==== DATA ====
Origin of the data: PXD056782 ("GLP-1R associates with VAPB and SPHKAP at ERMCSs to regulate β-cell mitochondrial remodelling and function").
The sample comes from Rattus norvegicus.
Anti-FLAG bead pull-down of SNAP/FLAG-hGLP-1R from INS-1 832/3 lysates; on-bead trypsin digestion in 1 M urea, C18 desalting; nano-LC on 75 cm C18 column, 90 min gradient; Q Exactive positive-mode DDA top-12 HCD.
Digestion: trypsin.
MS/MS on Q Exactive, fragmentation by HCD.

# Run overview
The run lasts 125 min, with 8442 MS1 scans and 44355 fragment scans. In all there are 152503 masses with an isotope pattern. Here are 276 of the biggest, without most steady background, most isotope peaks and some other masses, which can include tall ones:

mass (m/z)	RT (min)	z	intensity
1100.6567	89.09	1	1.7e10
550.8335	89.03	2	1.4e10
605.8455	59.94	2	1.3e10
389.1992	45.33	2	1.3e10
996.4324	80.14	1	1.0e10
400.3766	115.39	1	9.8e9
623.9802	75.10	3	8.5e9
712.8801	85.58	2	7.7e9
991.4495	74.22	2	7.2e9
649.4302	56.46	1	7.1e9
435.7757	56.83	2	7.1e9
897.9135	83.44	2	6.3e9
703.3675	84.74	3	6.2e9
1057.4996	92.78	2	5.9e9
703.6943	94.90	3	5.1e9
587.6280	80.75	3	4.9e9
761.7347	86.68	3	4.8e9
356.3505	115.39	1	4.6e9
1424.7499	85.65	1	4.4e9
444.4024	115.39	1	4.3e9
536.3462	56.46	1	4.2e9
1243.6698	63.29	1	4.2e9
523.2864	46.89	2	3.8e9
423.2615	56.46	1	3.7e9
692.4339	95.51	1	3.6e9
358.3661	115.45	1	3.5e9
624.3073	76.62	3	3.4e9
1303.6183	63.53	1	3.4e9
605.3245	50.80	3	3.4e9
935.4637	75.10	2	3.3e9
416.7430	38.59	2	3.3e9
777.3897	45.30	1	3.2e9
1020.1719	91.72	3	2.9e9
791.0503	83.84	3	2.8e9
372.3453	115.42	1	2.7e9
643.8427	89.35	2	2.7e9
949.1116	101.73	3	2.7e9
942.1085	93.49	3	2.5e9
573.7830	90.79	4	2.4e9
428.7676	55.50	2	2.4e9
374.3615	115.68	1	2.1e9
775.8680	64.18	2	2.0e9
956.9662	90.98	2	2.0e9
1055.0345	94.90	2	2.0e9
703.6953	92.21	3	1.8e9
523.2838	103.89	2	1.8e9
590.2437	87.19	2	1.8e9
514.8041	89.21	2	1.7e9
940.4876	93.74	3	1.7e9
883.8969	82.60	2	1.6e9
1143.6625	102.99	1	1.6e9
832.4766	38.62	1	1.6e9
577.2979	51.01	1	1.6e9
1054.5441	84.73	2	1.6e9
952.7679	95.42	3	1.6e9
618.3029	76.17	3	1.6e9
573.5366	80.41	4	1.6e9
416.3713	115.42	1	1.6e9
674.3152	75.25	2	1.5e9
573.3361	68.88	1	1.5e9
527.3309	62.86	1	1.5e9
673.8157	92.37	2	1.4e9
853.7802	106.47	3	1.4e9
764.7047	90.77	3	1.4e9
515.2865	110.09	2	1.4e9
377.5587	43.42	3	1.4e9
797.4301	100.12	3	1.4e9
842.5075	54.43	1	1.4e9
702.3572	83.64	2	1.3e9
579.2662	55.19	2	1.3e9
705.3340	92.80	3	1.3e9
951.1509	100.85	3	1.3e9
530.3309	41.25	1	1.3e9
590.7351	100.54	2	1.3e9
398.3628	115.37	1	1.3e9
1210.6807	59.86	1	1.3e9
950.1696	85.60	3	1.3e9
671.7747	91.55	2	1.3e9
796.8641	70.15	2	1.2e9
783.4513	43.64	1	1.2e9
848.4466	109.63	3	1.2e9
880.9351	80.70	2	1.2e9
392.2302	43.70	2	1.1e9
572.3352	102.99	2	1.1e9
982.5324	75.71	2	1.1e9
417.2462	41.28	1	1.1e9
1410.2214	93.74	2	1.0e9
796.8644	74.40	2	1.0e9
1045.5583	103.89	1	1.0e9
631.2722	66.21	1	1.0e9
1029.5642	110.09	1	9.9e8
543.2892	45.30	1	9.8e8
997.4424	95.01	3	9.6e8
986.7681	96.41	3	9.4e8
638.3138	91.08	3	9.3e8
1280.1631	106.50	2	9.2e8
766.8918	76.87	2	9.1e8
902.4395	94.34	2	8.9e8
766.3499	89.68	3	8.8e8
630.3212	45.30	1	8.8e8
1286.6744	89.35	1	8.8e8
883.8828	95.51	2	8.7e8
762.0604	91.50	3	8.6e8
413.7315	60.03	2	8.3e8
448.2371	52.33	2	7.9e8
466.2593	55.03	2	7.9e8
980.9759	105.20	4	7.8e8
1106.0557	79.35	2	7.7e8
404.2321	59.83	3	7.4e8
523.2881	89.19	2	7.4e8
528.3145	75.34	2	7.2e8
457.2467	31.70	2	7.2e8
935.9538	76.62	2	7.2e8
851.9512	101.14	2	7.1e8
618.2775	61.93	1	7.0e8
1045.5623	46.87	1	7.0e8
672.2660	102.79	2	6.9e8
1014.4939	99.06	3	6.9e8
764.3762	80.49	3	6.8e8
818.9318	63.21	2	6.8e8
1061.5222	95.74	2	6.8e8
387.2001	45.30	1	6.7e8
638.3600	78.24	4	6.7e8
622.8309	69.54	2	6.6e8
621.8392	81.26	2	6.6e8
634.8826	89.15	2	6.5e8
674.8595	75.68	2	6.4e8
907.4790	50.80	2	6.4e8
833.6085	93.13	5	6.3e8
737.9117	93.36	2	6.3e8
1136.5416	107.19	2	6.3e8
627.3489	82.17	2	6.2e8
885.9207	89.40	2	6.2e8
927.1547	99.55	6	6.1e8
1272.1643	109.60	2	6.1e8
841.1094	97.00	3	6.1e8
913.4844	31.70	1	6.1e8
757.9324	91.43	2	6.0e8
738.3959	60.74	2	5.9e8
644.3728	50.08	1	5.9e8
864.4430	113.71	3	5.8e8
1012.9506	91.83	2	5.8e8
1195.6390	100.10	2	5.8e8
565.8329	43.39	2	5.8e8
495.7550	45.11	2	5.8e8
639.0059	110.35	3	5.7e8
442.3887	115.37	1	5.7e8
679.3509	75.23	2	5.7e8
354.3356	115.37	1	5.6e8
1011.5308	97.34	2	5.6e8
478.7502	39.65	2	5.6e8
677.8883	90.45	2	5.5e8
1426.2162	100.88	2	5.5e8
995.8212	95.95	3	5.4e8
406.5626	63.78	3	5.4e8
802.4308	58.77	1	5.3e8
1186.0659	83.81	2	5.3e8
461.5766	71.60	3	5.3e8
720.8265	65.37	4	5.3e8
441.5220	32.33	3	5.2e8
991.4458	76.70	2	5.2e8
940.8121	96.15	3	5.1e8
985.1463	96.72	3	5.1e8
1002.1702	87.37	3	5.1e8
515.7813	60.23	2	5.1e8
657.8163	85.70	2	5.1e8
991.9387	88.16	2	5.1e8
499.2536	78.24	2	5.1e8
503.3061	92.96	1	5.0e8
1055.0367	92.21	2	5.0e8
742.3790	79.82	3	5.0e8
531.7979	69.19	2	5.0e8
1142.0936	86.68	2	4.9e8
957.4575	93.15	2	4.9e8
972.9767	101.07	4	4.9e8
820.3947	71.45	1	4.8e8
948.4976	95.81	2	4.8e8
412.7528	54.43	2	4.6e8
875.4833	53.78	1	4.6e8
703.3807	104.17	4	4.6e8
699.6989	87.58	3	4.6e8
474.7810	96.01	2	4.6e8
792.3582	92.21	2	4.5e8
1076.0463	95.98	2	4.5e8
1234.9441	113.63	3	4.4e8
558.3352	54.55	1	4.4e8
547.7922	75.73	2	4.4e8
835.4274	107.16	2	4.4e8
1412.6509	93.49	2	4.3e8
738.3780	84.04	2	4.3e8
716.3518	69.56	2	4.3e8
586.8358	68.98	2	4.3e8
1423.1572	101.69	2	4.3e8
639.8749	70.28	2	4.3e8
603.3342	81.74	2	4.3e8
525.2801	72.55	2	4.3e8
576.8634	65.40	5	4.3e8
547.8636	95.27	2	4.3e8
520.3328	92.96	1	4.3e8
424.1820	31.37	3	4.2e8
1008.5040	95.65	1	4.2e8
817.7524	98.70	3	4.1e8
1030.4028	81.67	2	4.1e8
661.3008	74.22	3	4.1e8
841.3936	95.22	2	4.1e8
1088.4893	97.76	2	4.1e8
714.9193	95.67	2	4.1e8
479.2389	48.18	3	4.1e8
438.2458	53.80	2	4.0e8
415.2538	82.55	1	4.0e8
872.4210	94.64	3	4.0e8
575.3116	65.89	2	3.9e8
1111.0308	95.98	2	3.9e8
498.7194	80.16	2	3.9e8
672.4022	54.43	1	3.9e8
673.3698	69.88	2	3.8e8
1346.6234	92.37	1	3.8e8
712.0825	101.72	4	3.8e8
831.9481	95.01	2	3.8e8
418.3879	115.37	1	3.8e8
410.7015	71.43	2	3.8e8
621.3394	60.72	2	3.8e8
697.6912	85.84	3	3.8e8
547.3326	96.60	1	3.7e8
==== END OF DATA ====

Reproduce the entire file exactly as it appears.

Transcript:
Origin of the data: PXD056782 ("GLP-1R associates with VAPB and SPHKAP at ERMCSs to regulate β-cell mitochondrial remodelling and function").
The sample comes from Rattus norvegicus.
Anti-FLAG bead pull-down of SNAP/FLAG-hGLP-1R from INS-1 832/3 lysates; on-bead trypsin digestion in 1 M urea, C18 desalting; nano-LC on 75 cm C18 column, 90 min gradient; Q Exactive positive-mode DDA top-12 HCD.
Digestion: trypsin.
MS/MS on Q Exactive, fragmentation by HCD.

# Run overview
The run lasts 125 min, with 8442 MS1 scans and 44355 fragment scans. In all there are 152503 masses with an isotope pattern. Here are 276 of the biggest, without most steady background, most isotope peaks and some other masses, which can include tall ones:

mass (m/z)	RT (min)	z	intensity
1100.6567	89.09	1	1.7e10
550.8335	89.03	2	1.4e10
605.8455	59.94	2	1.3e10
389.1992	45.33	2	1.3e10
996.4324	80.14	1	1.0e10
400.3766	115.39	1	9.8e9
623.9802	75.10	3	8.5e9
712.8801	85.58	2	7.7e9
991.4495	74.22	2	7.2e9
649.4302	56.46	1	7.1e9
435.7757	56.83	2	7.1e9
897.9135	83.44	2	6.3e9
703.3675	84.74	3	6.2e9
1057.4996	92.78	2	5.9e9
703.6943	94.90	3	5.1e9
587.6280	80.75	3	4.9e9
761.7347	86.68	3	4.8e9
356.3505	115.39	1	4.6e9
1424.7499	85.65	1	4.4e9
444.4024	115.39	1	4.3e9
536.3462	56.46	1	4.2e9
1243.6698	63.29	1	4.2e9
523.2864	46.89	2	3.8e9
423.2615	56.46	1	3.7e9
692.4339	95.51	1	3.6e9
358.3661	115.45	1	3.5e9
624.3073	76.62	3	3.4e9
1303.6183	63.53	1	3.4e9
605.3245	50.80	3	3.4e9
935.4637	75.10	2	3.3e9
416.7430	38.59	2	3.3e9
777.3897	45.30	1	3.2e9
1020.1719	91.72	3	2.9e9
791.0503	83.84	3	2.8e9
372.3453	115.42	1	2.7e9
643.8427	89.35	2	2.7e9
949.1116	101.73	3	2.7e9
942.1085	93.49	3	2.5e9
573.7830	90.79	4	2.4e9
428.7676	55.50	2	2.4e9
374.3615	115.68	1	2.1e9
775.8680	64.18	2	2.0e9
956.9662	90.98	2	2.0e9
1055.0345	94.90	2	2.0e9
703.6953	92.21	3	1.8e9
523.2838	103.89	2	1.8e9
590.2437	87.19	2	1.8e9
514.8041	89.21	2	1.7e9
940.4876	93.74	3	1.7e9
883.8969	82.60	2	1.6e9
1143.6625	102.99	1	1.6e9
832.4766	38.62	1	1.6e9
577.2979	51.01	1	1.6e9
1054.5441	84.73	2	1.6e9
952.7679	95.42	3	1.6e9
618.3029	76.17	3	1.6e9
573.5366	80.41	4	1.6e9
416.3713	115.42	1	1.6e9
674.3152	75.25	2	1.5e9
573.3361	68.88	1	1.5e9
527.3309	62.86	1	1.5e9
673.8157	92.37	2	1.4e9
853.7802	106.47	3	1.4e9
764.7047	90.77	3	1.4e9
515.2865	110.09	2	1.4e9
377.5587	43.42	3	1.4e9
797.4301	100.12	3	1.4e9
842.5075	54.43	1	1.4e9
702.3572	83.64	2	1.3e9
579.2662	55.19	2	1.3e9
705.3340	92.80	3	1.3e9
951.1509	100.85	3	1.3e9
530.3309	41.25	1	1.3e9
590.7351	100.54	2	1.3e9
398.3628	115.37	1	1.3e9
1210.6807	59.86	1	1.3e9
950.1696	85.60	3	1.3e9
671.7747	91.55	2	1.3e9
796.8641	70.15	2	1.2e9
783.4513	43.64	1	1.2e9
848.4466	109.63	3	1.2e9
880.9351	80.70	2	1.2e9
392.2302	43.70	2	1.1e9
572.3352	102.99	2	1.1e9
982.5324	75.71	2	1.1e9
417.2462	41.28	1	1.1e9
1410.2214	93.74	2	1.0e9
796.8644	74.40	2	1.0e9
1045.5583	103.89	1	1.0e9
631.2722	66.21	1	1.0e9
1029.5642	110.09	1	9.9e8
543.2892	45.30	1	9.8e8
997.4424	95.01	3	9.6e8
986.7681	96.41	3	9.4e8
638.3138	91.08	3	9.3e8
1280.1631	106.50	2	9.2e8
766.8918	76.87	2	9.1e8
902.4395	94.34	2	8.9e8
766.3499	89.68	3	8.8e8
630.3212	45.30	1	8.8e8
1286.6744	89.35	1	8.8e8
883.8828	95.51	2	8.7e8
762.0604	91.50	3	8.6e8
413.7315	60.03	2	8.3e8
448.2371	52.33	2	7.9e8
466.2593	55.03	2	7.9e8
980.9759	105.20	4	7.8e8
1106.0557	79.35	2	7.7e8
404.2321	59.83	3	7.4e8
523.2881	89.19	2	7.4e8
528.3145	75.34	2	7.2e8
457.2467	31.70	2	7.2e8
935.9538	76.62	2	7.2e8
851.9512	101.14	2	7.1e8
618.2775	61.93	1	7.0e8
1045.5623	46.87	1	7.0e8
672.2660	102.79	2	6.9e8
1014.4939	99.06	3	6.9e8
764.3762	80.49	3	6.8e8
818.9318	63.21	2	6.8e8
1061.5222	95.74	2	6.8e8
387.2001	45.30	1	6.7e8
638.3600	78.24	4	6.7e8
622.8309	69.54	2	6.6e8
621.8392	81.26	2	6.6e8
634.8826	89.15	2	6.5e8
674.8595	75.68	2	6.4e8
907.4790	50.80	2	6.4e8
833.6085	93.13	5	6.3e8
737.9117	93.36	2	6.3e8
1136.5416	107.19	2	6.3e8
627.3489	82.17	2	6.2e8
885.9207	89.40	2	6.2e8
927.1547	99.55	6	6.1e8
1272.1643	109.60	2	6.1e8
841.1094	97.00	3	6.1e8
913.4844	31.70	1	6.1e8
757.9324	91.43	2	6.0e8
738.3959	60.74	2	5.9e8
644.3728	50.08	1	5.9e8
864.4430	113.71	3	5.8e8
1012.9506	91.83	2	5.8e8
1195.6390	100.10	2	5.8e8
565.8329	43.39	2	5.8e8
495.7550	45.11	2	5.8e8
639.0059	110.35	3	5.7e8
442.3887	115.37	1	5.7e8
679.3509	75.23	2	5.7e8
354.3356	115.37	1	5.6e8
1011.5308	97.34	2	5.6e8
478.7502	39.65	2	5.6e8
677.8883	90.45	2	5.5e8
1426.2162	100.88	2	5.5e8
995.8212	95.95	3	5.4e8
406.5626	63.78	3	5.4e8
802.4308	58.77	1	5.3e8
1186.0659	83.81	2	5.3e8
461.5766	71.60	3	5.3e8
720.8265	65.37	4	5.3e8
441.5220	32.33	3	5.2e8
991.4458	76.70	2	5.2e8
940.8121	96.15	3	5.1e8
985.1463	96.72	3	5.1e8
1002.1702	87.37	3	5.1e8
515.7813	60.23	2	5.1e8
657.8163	85.70	2	5.1e8
991.9387	88.16	2	5.1e8
499.2536	78.24	2	5.1e8
503.3061	92.96	1	5.0e8
1055.0367	92.21	2	5.0e8
742.3790	79.82	3	5.0e8
531.7979	69.19	2	5.0e8
1142.0936	86.68	2	4.9e8
957.4575	93.15	2	4.9e8
972.9767	101.07	4	4.9e8
820.3947	71.45	1	4.8e8
948.4976	95.81	2	4.8e8
412.7528	54.43	2	4.6e8
875.4833	53.78	1	4.6e8
703.3807	104.17	4	4.6e8
699.6989	87.58	3	4.6e8
474.7810	96.01	2	4.6e8
792.3582	92.21	2	4.5e8
1076.0463	95.98	2	4.5e8
1234.9441	113.63	3	4.4e8
558.3352	54.55	1	4.4e8
547.7922	75.73	2	4.4e8
835.4274	107.16	2	4.4e8
1412.6509	93.49	2	4.3e8
738.3780	84.04	2	4.3e8
716.3518	69.56	2	4.3e8
586.8358	68.98	2	4.3e8
1423.1572	101.69	2	4.3e8
639.8749	70.28	2	4.3e8
603.3342	81.74	2	4.3e8
525.2801	72.55	2	4.3e8
576.8634	65.40	5	4.3e8
547.8636	95.27	2	4.3e8
520.3328	92.96	1	4.3e8
424.1820	31.37	3	4.2e8
1008.5040	95.65	1	4.2e8
817.7524	98.70	3	4.1e8
1030.4028	81.67	2	4.1e8
661.3008	74.22	3	4.1e8
841.3936	95.22	2	4.1e8
1088.4893	97.76	2	4.1e8
714.9193	95.67	2	4.1e8
479.2389	48.18	3	4.1e8
438.2458	53.80	2	4.0e8
415.2538	82.55	1	4.0e8
872.4210	94.64	3	4.0e8
575.3116	65.89	2	3.9e8
1111.0308	95.98	2	3.9e8
498.7194	80.16	2	3.9e8
672.4022	54.43	1	3.9e8
673.3698	69.88	2	3.8e8
1346.6234	92.37	1	3.8e8
712.0825	101.72	4	3.8e8
831.9481	95.01	2	3.8e8
418.3879	115.37	1	3.8e8
410.7015	71.43	2	3.8e8
621.3394	60.72	2	3.8e8
697.6912	85.84	3	3.8e8
547.3326	96.60	1	3.7e8